Showing posts with label St Louis. Show all posts
Showing posts with label St Louis. Show all posts

Monday, June 9, 2008

Asthma Inhalers To Go Green

Asthma Inhalers Going Green
By the end of the year, 22 million Americans who suffer from asthma will have to switch to a new, environmentally-friendly type of inhaler. Dr. Emily Senay reports. |

(CBS/ AP) Old-fashioned asthma inhalers that contain environment-harming chemicals will no longer be sold at year's end - and the U.S. government is urging patients not to wait until the last minute to switch to newer alternatives.

Patients use inhalers to dispense airway-relaxing albuterol during asthma attacks.

Chemicals called chlorofluorocarbons, or CFCs, once were widely used to propel the drug into the lungs. But CFC-containing consumer products are being phased out because CFCs damage the Earth's protective ozone layer. As of Dec. 31, asthma inhalers with CFCs can no longer be made or sold in the U.S. Inhalers instead will be powered by ozone-friendly HFAs, or hydrofluoroalkanes.

The ozone layer shields the planet from harmful ultraviolet radiation.

Patients have been warned of the change for several years, but the U.S. Food and Drug Administration issued an advisory last week saying anyone still using CFC inhalers should ask their doctor about switching now.

The FDA warns that patients will face a learning curve: HFA inhalers may taste and feel different. The spray may feel softer. Each must be primed and cleaned in a specific way to prevent clogs. And they tend to cost more.

Users will have to wash the plastic mouthpiece more frequently and dry it overnight, CBS' The Early Show medical correspondent Dr. Emily Senay said.

CFC-free albuterol inhaler options include GlaxoSmithKline's Ventolin HFA, Schering Plough's Proventil HFA and Teva Specialty Pharmaceuticals' ProAir HFA. Sepracor's Xopenex HFA is also CFC-free, but it contains levalbuterol, a similar medication.

The FDA said Armstrong Pharmaceuticals is the sole remaining maker of CFC inhalers and is expected to stop production even before the deadline. A spokesman for Armstrong's parent company would not say when production would stop, but sales of remaining inventory will continue until Dec. 31.

Saturday, May 17, 2008

Soaring Over the Alps on Homemade Jet Wings

By Dave Demerjian May 16, 2008

Playing to a mesmerized audience, Swiss pilot and adventurer (some might say nutcase) Yves Rossy has soared above the Alps with homemade jet-powered wings strapped to his back.

Rossy, an extreme sports guy who has spent years assembling his wings, casually stepped out of an airplane at 7,500 feet, unfolded the wings and quickly passed from free fall to mellow glide. He then fired up the wings' engines and accelerated to more than 180 mph.

As if that weren't cool enough, Rossy showed off a bit, making a few dives, some figure eights and a 360-degree barrel roll before landing at an airfield near Lake Geneva.

"That was to impress the girls," he said after the five-minute flight.

It's not your average DIY project, but then again Rossy doesn't seem to be your average guy. One look at the video proves that.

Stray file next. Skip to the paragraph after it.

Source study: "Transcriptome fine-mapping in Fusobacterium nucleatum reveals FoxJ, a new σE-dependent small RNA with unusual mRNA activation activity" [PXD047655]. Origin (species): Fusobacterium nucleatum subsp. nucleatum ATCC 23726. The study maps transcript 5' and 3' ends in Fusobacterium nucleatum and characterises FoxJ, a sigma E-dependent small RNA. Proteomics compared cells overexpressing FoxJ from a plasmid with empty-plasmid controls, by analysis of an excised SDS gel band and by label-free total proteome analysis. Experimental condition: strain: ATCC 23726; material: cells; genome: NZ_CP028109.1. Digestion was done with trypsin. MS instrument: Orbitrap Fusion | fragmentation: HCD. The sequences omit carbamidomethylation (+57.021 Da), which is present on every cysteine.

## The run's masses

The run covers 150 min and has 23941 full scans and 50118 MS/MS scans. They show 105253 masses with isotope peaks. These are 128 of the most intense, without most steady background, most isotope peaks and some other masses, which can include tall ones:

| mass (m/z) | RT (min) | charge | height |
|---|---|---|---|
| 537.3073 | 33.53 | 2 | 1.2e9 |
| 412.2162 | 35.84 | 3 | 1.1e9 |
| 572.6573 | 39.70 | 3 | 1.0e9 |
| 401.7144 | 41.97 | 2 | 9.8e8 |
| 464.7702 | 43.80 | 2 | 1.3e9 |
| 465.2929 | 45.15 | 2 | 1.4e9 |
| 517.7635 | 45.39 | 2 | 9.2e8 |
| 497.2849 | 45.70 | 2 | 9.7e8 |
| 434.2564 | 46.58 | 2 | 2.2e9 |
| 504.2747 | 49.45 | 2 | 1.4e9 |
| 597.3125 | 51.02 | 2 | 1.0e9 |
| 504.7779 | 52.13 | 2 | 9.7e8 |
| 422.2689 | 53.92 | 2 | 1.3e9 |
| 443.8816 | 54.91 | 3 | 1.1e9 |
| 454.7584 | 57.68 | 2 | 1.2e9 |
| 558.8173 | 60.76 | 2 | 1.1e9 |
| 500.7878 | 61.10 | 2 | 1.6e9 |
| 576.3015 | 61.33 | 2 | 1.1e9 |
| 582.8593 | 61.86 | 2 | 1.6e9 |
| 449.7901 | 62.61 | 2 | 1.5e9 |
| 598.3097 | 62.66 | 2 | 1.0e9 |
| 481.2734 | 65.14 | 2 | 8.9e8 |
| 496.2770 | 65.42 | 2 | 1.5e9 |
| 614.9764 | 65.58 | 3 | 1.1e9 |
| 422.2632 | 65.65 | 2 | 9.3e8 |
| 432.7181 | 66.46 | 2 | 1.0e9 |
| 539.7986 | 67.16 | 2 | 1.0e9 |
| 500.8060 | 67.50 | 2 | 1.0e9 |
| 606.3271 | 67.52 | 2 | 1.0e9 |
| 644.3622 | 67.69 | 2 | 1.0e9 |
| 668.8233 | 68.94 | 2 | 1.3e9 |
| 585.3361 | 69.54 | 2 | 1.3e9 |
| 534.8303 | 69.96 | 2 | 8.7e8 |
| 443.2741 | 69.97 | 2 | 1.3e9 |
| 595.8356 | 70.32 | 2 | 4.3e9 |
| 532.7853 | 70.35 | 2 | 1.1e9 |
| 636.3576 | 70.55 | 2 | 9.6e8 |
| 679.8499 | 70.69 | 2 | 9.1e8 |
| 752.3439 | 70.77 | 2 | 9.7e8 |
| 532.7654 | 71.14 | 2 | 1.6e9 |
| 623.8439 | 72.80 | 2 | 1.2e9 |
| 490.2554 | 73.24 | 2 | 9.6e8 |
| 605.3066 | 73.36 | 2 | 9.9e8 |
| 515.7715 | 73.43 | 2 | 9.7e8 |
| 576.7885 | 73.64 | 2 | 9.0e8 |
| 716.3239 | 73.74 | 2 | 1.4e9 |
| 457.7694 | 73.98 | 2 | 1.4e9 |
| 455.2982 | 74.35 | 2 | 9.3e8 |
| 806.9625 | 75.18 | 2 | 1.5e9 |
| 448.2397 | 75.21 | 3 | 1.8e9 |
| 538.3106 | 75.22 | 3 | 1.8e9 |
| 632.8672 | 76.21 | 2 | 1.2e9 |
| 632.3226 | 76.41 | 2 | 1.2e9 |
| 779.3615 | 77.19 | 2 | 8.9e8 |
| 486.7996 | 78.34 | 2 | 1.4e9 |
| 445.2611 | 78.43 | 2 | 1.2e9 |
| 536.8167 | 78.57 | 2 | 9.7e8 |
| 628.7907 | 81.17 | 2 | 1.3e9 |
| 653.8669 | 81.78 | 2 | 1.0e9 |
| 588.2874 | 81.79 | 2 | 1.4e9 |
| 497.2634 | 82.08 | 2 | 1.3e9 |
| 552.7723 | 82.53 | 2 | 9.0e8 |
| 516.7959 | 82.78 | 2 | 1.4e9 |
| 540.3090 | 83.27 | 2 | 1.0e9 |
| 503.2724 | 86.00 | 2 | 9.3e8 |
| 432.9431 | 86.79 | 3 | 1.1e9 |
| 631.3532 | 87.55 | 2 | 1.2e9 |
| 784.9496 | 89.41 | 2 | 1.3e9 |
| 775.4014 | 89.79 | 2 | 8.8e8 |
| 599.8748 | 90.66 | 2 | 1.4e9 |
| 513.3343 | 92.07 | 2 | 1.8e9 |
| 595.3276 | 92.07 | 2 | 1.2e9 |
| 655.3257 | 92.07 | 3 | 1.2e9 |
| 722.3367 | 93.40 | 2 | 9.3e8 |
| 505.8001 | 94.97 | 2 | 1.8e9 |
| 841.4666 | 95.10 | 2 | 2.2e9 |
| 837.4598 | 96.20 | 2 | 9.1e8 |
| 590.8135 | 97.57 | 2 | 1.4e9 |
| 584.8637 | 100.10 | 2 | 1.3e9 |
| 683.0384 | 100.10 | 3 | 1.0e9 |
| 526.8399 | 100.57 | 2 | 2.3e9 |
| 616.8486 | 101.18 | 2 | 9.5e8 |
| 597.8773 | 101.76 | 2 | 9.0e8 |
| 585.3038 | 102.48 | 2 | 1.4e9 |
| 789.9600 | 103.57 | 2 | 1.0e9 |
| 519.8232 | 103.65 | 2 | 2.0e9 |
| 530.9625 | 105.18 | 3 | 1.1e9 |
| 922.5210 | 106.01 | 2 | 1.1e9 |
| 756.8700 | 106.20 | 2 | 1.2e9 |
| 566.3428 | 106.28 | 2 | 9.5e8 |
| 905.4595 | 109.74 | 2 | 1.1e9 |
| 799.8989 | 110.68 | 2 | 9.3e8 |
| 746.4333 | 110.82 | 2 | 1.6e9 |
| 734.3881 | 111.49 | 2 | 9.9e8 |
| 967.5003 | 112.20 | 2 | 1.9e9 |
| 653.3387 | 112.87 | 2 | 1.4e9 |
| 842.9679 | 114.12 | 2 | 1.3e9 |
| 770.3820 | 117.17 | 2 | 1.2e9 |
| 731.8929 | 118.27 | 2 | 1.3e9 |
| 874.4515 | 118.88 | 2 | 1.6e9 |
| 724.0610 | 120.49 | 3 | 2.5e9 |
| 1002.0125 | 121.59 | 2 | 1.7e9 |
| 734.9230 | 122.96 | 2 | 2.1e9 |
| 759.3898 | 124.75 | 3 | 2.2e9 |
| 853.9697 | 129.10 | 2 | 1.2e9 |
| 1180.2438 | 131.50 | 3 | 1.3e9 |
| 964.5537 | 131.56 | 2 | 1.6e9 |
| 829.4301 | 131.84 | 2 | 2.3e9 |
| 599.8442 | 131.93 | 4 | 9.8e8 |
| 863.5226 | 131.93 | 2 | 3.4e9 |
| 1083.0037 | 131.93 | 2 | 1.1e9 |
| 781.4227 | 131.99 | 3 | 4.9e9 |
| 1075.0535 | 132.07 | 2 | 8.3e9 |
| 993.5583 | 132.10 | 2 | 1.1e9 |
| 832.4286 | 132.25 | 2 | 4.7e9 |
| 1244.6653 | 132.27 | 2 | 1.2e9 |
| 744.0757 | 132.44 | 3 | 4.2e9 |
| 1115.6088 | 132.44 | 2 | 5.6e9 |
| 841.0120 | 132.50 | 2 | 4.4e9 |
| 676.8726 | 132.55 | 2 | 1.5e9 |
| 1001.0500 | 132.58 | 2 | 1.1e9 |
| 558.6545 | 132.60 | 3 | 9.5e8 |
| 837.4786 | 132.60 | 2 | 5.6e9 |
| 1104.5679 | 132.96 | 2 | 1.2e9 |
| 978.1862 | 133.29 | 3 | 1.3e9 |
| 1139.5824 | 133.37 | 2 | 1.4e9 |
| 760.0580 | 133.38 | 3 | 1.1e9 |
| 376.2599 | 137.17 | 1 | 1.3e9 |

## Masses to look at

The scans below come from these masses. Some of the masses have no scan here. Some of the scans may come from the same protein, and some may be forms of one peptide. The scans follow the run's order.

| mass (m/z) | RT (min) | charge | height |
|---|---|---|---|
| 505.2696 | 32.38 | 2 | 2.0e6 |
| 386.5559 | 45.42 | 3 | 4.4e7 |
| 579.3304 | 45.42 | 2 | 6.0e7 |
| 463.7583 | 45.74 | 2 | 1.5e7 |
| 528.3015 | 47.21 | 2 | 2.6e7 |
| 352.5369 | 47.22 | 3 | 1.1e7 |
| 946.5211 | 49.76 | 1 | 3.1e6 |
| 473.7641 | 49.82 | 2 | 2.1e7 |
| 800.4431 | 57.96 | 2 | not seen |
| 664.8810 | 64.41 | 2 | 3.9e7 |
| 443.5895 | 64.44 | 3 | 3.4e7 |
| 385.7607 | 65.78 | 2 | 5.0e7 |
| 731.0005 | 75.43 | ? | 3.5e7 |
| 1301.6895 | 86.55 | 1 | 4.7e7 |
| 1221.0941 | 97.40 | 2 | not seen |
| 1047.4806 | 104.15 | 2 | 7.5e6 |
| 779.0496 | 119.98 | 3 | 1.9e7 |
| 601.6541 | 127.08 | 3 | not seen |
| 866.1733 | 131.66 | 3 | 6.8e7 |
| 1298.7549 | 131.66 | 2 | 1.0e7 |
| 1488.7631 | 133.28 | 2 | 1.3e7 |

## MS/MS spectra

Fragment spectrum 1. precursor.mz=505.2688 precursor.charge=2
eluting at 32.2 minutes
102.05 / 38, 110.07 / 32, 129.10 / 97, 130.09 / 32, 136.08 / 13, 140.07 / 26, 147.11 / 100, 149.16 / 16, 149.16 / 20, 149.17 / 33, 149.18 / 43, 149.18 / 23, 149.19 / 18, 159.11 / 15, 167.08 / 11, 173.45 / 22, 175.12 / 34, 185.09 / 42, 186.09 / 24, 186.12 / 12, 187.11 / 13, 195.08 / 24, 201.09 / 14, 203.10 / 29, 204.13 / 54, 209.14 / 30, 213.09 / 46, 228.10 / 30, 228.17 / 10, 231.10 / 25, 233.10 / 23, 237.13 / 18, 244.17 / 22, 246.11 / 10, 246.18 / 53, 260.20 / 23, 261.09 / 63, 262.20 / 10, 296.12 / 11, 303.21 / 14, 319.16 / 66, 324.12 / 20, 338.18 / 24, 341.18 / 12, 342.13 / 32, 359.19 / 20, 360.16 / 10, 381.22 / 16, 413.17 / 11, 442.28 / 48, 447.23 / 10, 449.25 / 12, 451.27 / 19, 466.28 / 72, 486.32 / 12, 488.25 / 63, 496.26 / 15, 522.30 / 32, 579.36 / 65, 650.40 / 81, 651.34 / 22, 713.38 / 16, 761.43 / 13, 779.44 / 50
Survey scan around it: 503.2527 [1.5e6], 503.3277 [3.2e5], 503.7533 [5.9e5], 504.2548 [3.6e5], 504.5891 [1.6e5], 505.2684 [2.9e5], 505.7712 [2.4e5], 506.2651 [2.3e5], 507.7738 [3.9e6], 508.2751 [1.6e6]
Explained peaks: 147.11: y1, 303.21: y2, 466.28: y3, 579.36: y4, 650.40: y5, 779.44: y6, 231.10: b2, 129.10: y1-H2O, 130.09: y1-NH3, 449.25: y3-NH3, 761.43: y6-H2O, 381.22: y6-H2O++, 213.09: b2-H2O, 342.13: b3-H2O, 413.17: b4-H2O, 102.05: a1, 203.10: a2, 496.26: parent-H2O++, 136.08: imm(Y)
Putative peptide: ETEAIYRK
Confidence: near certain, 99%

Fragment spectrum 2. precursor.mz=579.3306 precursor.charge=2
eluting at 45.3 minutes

Fusionman, as the 47-year-old adventurer calls himself, is intimately familiar with flight. As a military pilot he spent years flying Hunter, Tiger F-5 and Mirage III jets, and he flies airliners for Swiss International Airlines.

He's spent several years developing the carbon fiber wing, which is eight feet long and features four German jet engines that provide 200 pounds of thrust. Rossy and his sponsors, which include the Swiss watch company Hublot, have spent $190,000 on the project, and with no plans to bring the wing to market, there's no guarantee they'll get a return on their investment.

The flight above the Alps was a big test for Fusionman and his wings, and it went off without a hitch. His mother wasn't even worried, explaining to the Associated Press, "He knows what he's doing."

But it hasn't always been smooth sailing -- er, flying -- for Rossy. Damage to a set of test wings in 2007 forced him to build another prototype, and he lost control during a jump three years ago and didn't deploy his chute until he was a mere 1,500 feet above the ground.

Soaring above the Alps is only the start. Rossy is planning to cross the English Channel -- a flight of about 23 miles -- by the end of the year. But his dream is to fly over the

Thursday, February 7, 2008

St Louis

In an effort to encourage electronics recycling in St. Louis, local governments, community organizations and businesses in the city have launched “E-cycle St. Louis,” an initiative designed to develop ways to manage e-waste. According to an article in the St. Louis Post-Dispatch, the program, which is the first of its kind in the city, urges residents to recycle their electronic equipment at 10 sites throughout the city. Residents can bring obsolete items such as cell phones and computer monitors to the sites. In addition to the collection sites, educational materials and a Web site have been created to promote the program.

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